Outside Looking InI SEEM TO HAVE A STRANGE PHENOMENON THAT IS RATHER EAST MALAYSIAN. Suddenly my Twitter account has quite a number of Sarawakians wanting to follow my tweets. I can only attribute this to the articles I have written about my experiences for The Malaysian Insider, and that I have a few Sarawakian friends.

I would have to say that I have been surrounded by Sarawakians, but in different permutations. I suppose my first encounter with them would be one of my closest friends dating and marrying one. And that the family knew my family. Then when my friends and I started to ‘berjinak-jinak’ with the nightlife, we’d do our best to sneak into Scandals, which was owned by nightlife queen, Rhona Drury. Yet to say that I was conscious of the Sarawak connection at that age would be a lie. When you’re in your 20s, you just wanted to see the world and have a good time.

Like many Peninsular Malaysians, Borneo to me is an exotic country. All of us have known someone who’s a relative of someone who had been spooked by Orang Asal black magic. Kuih lapis is a staple for Raya open houses. And yes, orangutans. Mulu Caves. And the truly rich Malaysians all live in Sarawak and Sabah.

So when I arrived in Sarawak to do some field work for my new column, I realised that I was a tourist with romantic notions of the Bidayuh and Sarawak. There was a lot of work to do, and 10 days were not enough. I had to field off stupid text messages from a relative who wanted me to find a bomoh because she was having marital problems, and I learned that this column was not a straightforward case of entering a situation — meeting people — interviewing them — going home with story.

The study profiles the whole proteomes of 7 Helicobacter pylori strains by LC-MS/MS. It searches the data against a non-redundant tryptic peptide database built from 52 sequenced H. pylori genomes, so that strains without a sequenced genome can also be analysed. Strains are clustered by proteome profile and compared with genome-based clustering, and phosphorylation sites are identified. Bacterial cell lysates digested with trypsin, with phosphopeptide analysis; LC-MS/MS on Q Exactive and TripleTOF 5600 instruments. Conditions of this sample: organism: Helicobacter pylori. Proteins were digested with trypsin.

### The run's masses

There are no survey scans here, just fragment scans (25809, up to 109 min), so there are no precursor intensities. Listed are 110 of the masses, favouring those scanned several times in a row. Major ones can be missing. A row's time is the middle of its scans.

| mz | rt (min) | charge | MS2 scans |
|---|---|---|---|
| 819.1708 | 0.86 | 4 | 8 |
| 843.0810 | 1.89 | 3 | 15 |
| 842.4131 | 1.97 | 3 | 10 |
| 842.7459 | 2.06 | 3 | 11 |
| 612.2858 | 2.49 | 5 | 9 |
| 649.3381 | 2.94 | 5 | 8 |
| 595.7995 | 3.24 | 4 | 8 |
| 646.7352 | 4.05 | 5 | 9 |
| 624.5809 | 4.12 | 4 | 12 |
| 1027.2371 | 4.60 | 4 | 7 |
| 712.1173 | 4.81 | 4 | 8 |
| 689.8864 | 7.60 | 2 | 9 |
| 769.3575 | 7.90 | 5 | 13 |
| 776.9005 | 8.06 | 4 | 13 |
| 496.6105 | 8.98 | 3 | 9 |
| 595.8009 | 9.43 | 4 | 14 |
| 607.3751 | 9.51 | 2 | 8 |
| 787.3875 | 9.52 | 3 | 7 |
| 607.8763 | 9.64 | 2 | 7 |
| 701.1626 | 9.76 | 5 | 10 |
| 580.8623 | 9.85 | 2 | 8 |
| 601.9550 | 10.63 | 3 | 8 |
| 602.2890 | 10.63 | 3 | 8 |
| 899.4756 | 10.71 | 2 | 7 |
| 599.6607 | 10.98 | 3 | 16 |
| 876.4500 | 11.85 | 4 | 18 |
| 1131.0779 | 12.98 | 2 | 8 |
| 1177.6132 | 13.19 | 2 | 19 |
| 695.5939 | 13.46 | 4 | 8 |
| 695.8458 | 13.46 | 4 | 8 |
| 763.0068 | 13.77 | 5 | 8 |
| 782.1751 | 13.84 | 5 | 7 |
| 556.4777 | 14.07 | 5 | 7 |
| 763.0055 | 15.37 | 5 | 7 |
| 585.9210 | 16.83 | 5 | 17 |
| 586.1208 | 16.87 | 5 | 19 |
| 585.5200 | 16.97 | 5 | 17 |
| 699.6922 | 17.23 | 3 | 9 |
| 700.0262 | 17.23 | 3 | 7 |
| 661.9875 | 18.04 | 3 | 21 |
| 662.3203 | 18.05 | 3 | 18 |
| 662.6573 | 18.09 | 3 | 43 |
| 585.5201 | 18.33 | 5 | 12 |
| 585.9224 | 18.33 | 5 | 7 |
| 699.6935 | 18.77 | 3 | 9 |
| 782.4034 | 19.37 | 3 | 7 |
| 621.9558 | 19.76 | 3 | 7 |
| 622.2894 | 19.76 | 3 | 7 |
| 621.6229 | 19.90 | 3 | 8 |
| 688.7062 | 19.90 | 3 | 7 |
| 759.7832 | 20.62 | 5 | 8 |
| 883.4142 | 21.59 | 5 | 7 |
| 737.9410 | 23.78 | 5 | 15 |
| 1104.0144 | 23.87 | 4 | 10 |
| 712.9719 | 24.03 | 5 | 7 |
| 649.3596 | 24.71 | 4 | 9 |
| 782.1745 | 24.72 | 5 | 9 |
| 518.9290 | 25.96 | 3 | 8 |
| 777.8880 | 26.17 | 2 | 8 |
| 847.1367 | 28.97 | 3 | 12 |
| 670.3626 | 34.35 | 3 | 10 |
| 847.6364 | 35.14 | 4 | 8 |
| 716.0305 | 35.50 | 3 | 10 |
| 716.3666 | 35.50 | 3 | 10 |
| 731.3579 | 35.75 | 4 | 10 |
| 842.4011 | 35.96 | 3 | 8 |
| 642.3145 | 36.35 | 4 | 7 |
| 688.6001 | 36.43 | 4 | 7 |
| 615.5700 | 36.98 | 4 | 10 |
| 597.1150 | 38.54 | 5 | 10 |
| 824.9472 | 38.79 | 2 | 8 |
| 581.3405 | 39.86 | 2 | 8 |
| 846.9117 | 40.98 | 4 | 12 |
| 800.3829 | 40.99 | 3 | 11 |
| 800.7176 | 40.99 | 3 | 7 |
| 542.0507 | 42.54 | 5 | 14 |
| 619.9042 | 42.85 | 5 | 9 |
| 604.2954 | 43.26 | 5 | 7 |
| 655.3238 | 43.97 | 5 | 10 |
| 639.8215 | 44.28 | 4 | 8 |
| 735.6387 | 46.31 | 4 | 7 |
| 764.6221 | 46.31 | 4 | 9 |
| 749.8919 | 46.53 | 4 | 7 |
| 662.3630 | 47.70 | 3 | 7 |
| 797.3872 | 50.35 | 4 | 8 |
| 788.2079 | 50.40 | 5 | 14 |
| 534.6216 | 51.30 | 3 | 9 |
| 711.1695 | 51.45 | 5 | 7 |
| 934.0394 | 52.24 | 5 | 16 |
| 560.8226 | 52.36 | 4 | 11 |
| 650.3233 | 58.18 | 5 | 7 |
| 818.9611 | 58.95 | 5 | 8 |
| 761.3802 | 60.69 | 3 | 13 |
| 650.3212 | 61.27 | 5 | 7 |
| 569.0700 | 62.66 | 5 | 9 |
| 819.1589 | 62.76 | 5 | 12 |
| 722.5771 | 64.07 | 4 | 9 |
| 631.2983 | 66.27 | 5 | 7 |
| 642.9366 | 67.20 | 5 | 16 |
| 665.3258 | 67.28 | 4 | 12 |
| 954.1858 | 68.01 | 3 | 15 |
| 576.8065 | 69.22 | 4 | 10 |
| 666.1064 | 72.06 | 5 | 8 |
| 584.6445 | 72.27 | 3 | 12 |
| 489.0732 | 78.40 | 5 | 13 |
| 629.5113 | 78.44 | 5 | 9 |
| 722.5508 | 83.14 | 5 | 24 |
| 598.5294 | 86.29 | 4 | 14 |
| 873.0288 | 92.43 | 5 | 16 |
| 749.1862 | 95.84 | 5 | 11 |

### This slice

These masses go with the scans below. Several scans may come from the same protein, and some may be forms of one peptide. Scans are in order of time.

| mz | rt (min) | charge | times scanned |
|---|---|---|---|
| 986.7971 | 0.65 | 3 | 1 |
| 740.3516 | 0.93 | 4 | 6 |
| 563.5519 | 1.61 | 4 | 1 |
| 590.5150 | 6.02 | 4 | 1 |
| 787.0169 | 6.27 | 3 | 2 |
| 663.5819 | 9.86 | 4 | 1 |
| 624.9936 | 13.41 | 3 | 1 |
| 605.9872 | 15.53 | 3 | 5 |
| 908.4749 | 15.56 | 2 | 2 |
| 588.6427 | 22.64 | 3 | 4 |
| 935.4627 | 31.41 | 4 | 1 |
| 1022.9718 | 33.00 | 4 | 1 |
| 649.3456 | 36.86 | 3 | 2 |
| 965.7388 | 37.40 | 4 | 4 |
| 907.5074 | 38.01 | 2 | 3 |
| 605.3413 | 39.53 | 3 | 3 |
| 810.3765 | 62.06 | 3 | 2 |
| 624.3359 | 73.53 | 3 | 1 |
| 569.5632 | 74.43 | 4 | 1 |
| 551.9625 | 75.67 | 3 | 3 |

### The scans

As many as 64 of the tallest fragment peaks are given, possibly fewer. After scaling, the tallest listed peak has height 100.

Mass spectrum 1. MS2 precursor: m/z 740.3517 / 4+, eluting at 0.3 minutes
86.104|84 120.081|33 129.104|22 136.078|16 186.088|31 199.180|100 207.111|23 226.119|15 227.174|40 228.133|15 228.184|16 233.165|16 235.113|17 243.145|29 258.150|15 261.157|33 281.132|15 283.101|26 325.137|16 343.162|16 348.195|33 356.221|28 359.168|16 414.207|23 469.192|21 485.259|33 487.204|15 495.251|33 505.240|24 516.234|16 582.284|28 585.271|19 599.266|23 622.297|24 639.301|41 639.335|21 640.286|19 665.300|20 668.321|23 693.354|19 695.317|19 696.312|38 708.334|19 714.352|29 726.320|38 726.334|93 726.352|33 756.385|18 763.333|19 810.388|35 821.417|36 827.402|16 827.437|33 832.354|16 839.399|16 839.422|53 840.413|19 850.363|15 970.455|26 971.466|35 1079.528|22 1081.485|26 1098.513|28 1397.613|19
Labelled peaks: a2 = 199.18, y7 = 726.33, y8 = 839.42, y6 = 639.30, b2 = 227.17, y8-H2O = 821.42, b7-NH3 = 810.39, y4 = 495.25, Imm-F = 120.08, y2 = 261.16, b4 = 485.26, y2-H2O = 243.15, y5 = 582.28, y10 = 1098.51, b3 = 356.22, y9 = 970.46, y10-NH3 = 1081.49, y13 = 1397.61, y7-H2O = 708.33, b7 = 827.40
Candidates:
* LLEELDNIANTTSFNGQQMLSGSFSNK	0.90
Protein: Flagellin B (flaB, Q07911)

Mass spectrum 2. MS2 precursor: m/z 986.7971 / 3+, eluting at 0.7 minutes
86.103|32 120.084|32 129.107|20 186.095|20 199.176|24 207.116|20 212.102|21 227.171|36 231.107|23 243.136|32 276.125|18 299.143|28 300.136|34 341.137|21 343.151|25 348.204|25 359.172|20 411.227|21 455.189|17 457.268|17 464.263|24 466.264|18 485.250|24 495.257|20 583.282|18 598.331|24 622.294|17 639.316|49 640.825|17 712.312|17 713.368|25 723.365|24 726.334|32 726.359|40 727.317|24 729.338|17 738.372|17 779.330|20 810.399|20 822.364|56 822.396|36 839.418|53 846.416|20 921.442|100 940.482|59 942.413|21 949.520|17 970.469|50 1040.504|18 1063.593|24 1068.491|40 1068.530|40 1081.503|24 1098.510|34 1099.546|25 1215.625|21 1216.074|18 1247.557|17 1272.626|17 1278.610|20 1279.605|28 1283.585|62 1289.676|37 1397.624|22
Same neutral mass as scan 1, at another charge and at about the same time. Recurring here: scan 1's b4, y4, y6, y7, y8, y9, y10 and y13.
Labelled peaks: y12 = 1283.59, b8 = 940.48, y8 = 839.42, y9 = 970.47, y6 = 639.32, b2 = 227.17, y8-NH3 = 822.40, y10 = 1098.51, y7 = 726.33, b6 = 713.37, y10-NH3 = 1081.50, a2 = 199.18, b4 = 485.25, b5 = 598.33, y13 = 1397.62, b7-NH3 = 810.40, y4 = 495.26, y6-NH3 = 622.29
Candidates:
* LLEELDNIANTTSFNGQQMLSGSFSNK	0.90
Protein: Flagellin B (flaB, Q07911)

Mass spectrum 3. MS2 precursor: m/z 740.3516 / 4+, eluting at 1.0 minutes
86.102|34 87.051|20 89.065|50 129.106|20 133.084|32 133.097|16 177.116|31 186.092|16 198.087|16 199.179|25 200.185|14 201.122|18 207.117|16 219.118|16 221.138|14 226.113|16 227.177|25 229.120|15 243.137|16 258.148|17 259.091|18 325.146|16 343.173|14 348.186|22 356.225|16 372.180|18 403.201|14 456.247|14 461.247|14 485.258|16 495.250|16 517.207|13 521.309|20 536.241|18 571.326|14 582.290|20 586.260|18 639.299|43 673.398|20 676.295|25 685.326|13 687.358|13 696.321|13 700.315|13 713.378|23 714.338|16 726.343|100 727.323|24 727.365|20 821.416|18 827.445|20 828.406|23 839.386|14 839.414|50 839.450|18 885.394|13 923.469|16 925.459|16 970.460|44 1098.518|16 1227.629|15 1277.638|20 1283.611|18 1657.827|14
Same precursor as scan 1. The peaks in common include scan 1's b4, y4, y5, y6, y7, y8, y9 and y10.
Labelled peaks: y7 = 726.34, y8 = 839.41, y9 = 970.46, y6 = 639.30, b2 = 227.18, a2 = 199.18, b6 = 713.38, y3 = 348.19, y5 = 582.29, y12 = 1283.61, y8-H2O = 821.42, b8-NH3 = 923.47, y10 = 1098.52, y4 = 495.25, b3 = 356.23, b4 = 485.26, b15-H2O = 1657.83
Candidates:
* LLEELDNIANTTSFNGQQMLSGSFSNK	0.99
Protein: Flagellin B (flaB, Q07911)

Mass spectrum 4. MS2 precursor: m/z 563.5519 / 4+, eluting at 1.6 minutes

Perhaps after being indoctrinated by my friends, I now see Sarawak and Sabah as two different countries, and not states of a country. They are too big, too vast, and the languages and cultures are different. Peninsular Malaysia will never ‘get’ Borneo. I will always remain an observer, and not an expert on East Malaysia.

I attended the Sarawak Pre-election Forum organised by the Merdeka Centre in KL recently. The presenters were academics, I believe. I wanted some fire; after all, the Sarawakians I am friends with are passionate.  The forum was tepid. The presentations, academic. I believe one of the presenters was Sarawakian while the others were Orang Semenanjung who were political scientists and had researched Sarawakian politics. Sarawak is now sexy. If you’re an activist or politically aware, jump on the Sarawak bandwagon.

I left the forum a bit let down, because what I learned was what I had already read in the news, mainstream and the internet.

Borneo is very much its own person. It doesn’t need validation from anyone else. It can stand on its own. And we Orang Semenanjung will always be that — the outsider.

Dina Zaman is a writer based in KL, and is working on her column-cum-book.

Dina Zaman writes for The Malaysian Insider and The Star. She is now working on her second book, Holy Men, Holy Women, which is being serialised in The Malaysian Insider.

3 replies on “Sarawak, From the Outside Looking In (Stories from the East)”

  1. Dina,

    I'm a Sabahan. Thank you for this post. I'll keep it simple. You're on the way to understand us. You are welcome in my home anytime.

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